Hyperlite Mountain Gear specializes in ultralight backpacking gear made with Dyneema, which is known for its impressive strength-to-weight ratio and inherent waterproofing abilities. Their Versa is no exception, combining a competitive 4.3-ounce weight and reliable protection in a durable and outdoor-ready package. Despite its unassuming appearance, the Versa comes nicely equipped with three total pockets: one massive zippered pocket at the front, a mesh divider inside the main compartment for separating a wallet or map, and a stash pocket along the back for keeping your phone handy. Hyperlite didn’t skimp on the smaller details, either: The Versa boasts bound seams for added strength, quality YKK zippers to seal out moisture and keep your belongings protected, and long zipper pulls that are glove-friendly.
Who should buy the Hyperlite Mountain Gear Versa? Thru-hikers and minimalist backpackers looking for supplemental storage space will appreciate the ability to attach it to their backpack via the hipbelt or sternum strap—simply thread either strap through the pass-through sleeve at the back of the Versa (where the aforementioned stash pocket is located). Photographers, guides, and other outdoor-goers with specialized gear needs will also benefit from the ability to keep certain items (e.g., camera lenses or first aid supplies) close at hand without worrying about them getting wet. The Versa is no small investment at $79 and weighs a little more than competitors like the Thrupack Summit Bum Classic (3.5 oz.) and LiteAF Feather Weight Standard (2.3 oz.) below, but it’s the only fully waterproof design of the trio (joining Matador's Freerain below) and a very appealing backcountry companion. For a smaller and lighter (2.7 oz.) option from Hyperlite, their 1.3-liter Vice Versa is similarly built but forgoes zippered storage for $20 less.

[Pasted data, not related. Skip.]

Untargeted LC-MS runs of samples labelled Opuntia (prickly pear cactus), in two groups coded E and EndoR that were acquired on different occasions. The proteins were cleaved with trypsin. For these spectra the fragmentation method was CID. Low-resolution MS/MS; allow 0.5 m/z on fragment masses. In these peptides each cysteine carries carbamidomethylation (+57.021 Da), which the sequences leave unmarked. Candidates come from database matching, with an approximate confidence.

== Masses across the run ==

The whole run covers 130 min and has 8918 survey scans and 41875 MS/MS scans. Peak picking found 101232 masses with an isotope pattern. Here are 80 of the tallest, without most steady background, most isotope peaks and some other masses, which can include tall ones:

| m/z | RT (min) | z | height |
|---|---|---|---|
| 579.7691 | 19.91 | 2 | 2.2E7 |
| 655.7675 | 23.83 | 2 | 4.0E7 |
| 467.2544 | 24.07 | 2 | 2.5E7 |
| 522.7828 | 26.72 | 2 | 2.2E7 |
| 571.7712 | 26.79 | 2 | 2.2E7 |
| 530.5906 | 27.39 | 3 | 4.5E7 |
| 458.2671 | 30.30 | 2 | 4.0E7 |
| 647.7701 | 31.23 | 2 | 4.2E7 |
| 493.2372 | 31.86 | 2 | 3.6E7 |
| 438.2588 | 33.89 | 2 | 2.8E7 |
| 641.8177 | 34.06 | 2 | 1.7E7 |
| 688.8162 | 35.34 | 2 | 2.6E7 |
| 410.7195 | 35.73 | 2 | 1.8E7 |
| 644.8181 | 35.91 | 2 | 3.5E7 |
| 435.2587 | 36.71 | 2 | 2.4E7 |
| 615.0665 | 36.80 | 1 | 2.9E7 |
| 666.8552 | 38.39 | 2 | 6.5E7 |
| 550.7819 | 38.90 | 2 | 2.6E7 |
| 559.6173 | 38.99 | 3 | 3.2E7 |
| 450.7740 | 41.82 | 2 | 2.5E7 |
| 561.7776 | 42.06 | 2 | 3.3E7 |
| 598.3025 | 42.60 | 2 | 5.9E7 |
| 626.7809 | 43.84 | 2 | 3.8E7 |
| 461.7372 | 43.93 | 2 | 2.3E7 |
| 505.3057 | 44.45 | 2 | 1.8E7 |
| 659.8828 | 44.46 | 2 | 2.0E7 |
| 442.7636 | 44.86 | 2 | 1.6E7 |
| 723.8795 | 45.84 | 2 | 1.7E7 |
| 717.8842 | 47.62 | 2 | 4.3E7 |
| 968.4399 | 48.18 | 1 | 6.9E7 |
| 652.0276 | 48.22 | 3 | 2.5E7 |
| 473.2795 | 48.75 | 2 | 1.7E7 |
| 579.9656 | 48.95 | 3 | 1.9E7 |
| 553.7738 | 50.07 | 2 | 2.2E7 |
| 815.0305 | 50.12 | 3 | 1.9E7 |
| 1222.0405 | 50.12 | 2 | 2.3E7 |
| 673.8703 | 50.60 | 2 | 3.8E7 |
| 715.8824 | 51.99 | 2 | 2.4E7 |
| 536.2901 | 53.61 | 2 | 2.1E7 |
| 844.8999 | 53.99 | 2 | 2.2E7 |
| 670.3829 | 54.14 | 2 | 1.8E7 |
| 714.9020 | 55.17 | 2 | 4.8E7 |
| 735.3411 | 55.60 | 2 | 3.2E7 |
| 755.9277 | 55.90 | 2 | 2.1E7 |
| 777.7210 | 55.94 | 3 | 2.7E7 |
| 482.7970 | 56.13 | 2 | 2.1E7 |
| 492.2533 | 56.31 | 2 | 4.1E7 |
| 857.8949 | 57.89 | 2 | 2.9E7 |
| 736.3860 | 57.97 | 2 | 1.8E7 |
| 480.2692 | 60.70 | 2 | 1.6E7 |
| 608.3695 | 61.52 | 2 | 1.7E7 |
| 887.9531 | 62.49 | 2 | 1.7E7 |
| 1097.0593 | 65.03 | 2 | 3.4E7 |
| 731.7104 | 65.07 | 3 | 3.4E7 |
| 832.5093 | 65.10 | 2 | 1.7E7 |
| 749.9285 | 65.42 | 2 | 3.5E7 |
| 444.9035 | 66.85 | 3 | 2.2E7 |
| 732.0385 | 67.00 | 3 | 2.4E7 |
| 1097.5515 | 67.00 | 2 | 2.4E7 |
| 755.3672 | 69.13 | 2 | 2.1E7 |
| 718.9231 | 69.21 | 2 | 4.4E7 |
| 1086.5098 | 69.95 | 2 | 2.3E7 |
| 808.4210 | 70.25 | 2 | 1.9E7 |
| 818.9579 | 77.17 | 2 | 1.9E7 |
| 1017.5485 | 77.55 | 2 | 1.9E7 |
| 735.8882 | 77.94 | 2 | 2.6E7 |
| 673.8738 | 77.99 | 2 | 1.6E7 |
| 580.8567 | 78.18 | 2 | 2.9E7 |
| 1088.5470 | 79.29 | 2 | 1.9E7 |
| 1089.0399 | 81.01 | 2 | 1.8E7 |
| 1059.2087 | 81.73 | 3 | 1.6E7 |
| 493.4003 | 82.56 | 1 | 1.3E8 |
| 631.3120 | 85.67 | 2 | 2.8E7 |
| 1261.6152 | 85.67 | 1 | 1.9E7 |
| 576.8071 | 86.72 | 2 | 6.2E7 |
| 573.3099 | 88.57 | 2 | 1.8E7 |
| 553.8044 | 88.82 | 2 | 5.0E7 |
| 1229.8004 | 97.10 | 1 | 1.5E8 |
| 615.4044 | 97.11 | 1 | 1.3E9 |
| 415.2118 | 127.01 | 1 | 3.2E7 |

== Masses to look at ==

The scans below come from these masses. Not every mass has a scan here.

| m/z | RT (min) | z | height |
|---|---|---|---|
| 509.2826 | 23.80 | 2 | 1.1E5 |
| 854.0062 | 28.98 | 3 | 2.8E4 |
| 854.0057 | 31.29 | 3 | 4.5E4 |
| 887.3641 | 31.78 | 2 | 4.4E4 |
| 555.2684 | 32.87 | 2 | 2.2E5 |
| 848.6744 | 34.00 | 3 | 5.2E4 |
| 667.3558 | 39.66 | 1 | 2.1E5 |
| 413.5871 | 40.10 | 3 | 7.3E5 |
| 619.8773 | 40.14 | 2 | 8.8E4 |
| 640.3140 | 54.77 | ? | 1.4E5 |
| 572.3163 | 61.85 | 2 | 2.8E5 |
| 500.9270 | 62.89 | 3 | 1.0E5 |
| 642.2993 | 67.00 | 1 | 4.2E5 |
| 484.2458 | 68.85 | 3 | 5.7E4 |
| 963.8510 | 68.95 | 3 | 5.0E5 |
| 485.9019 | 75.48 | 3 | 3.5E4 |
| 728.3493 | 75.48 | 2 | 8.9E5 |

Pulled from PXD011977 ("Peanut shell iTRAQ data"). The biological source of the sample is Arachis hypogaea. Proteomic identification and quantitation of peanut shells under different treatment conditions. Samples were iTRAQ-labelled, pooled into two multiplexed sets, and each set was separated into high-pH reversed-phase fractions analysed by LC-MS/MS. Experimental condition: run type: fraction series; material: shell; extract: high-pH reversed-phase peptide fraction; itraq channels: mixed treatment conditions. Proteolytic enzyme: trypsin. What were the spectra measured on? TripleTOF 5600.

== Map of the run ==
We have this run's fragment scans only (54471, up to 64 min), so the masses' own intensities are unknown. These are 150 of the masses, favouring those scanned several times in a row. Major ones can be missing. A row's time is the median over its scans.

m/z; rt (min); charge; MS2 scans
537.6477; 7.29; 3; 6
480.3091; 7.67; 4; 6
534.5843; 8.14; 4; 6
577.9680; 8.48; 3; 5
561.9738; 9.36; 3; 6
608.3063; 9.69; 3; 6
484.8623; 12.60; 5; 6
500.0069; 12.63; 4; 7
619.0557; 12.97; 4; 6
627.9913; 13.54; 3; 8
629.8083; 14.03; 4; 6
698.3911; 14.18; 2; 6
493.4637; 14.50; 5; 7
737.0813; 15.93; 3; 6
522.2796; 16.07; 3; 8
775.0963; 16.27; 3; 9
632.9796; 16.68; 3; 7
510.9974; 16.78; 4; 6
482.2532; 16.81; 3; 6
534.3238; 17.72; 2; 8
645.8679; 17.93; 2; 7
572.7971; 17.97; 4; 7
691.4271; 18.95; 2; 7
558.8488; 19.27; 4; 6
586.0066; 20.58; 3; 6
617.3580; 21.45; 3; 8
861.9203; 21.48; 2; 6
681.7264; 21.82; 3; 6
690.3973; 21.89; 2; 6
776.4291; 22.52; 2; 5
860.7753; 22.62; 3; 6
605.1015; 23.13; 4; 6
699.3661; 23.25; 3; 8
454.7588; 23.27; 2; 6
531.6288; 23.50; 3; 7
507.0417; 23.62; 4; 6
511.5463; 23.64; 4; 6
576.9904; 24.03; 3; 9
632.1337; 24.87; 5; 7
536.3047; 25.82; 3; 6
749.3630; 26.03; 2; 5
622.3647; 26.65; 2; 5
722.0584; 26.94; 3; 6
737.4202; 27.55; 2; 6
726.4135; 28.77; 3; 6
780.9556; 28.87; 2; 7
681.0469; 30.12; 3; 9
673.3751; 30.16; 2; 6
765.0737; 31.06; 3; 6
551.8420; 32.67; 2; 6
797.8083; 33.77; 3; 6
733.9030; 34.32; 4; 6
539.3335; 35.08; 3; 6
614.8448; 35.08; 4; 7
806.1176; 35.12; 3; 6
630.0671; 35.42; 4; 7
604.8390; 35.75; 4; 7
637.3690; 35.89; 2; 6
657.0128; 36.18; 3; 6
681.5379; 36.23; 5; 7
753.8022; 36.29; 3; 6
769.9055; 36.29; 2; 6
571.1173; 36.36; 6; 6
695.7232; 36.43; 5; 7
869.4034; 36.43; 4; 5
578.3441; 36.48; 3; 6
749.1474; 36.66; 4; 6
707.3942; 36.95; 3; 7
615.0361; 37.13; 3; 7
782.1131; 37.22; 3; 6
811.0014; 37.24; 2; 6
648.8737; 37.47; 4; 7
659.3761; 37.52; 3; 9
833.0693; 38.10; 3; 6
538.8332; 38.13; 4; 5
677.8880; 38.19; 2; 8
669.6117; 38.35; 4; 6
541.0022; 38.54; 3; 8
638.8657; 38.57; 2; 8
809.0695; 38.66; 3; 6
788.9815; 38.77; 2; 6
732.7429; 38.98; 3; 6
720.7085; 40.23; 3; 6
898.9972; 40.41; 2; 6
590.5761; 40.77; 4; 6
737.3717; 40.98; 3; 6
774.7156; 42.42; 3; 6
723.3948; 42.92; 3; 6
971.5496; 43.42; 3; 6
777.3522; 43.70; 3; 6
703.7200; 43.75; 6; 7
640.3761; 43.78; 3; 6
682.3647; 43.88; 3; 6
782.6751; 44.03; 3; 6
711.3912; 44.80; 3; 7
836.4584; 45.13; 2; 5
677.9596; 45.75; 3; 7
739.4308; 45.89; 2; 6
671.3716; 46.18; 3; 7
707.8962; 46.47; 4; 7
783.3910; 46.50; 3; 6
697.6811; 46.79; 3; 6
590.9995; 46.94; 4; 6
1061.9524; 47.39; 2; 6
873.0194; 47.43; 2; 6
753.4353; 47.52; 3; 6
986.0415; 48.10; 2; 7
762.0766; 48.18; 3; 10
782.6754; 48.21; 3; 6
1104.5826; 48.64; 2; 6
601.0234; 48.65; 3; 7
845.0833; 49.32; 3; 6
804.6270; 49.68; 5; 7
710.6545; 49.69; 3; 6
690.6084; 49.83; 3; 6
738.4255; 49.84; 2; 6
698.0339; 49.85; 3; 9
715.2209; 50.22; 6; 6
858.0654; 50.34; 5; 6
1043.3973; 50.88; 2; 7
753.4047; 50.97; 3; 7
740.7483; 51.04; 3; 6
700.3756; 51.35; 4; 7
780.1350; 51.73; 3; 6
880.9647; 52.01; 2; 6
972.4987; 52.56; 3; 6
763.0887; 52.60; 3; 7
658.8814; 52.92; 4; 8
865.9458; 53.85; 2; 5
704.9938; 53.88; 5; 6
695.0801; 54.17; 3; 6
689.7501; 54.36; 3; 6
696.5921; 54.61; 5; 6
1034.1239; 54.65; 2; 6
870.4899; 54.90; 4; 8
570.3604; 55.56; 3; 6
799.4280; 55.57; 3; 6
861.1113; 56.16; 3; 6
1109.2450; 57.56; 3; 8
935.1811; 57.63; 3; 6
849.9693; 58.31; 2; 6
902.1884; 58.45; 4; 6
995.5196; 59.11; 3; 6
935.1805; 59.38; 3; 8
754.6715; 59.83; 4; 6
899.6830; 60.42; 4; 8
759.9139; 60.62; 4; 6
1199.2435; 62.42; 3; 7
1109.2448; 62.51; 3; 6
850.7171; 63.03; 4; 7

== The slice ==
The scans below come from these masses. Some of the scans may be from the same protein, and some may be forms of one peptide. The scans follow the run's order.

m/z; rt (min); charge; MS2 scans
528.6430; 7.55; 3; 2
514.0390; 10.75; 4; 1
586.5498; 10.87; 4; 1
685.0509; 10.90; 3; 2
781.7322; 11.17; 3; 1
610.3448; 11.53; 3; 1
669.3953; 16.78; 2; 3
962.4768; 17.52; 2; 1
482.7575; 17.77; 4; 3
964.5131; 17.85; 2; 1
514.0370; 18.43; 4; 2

See the Hyperlite Mountain Gear Versa
Best of the Rest
Capacities: 2, 5L
Dimensions: 11.5 x 5 x 2 in.
Weight: 4.3 oz.
What we like: Affordable, slim profile, and practical storage layout.
What we don’t: Relatively dated styling and a little underbuilt for outdoor use.
We often turn to REI for affordable but well-made gear, and the Trail 2 Waist Pack fits the bill nicely. For just $30 and a respectable 4.3 ounces, you get a versatile 2 liters of capacity with a practical storage layout that comprises a zippered pouch at the front for separating small items and a sleeve at the back for keeping your phone or wallet handy but hidden. The Trail is also noticeably slim and low-profile, which translates to an unobtrusive and barely-there feel (it’s one of the best options here for wearing under a jacket in inclement weather). And while fairly common, the dual zippers for the main compartment make access quick and easy—you don’t have to unzip them all the way unless you’re removing a large item like a smartphone. Finally, the latest Trail 2 uses recycled materials for both the body and lining fabrics, which only add to its all-around appeal.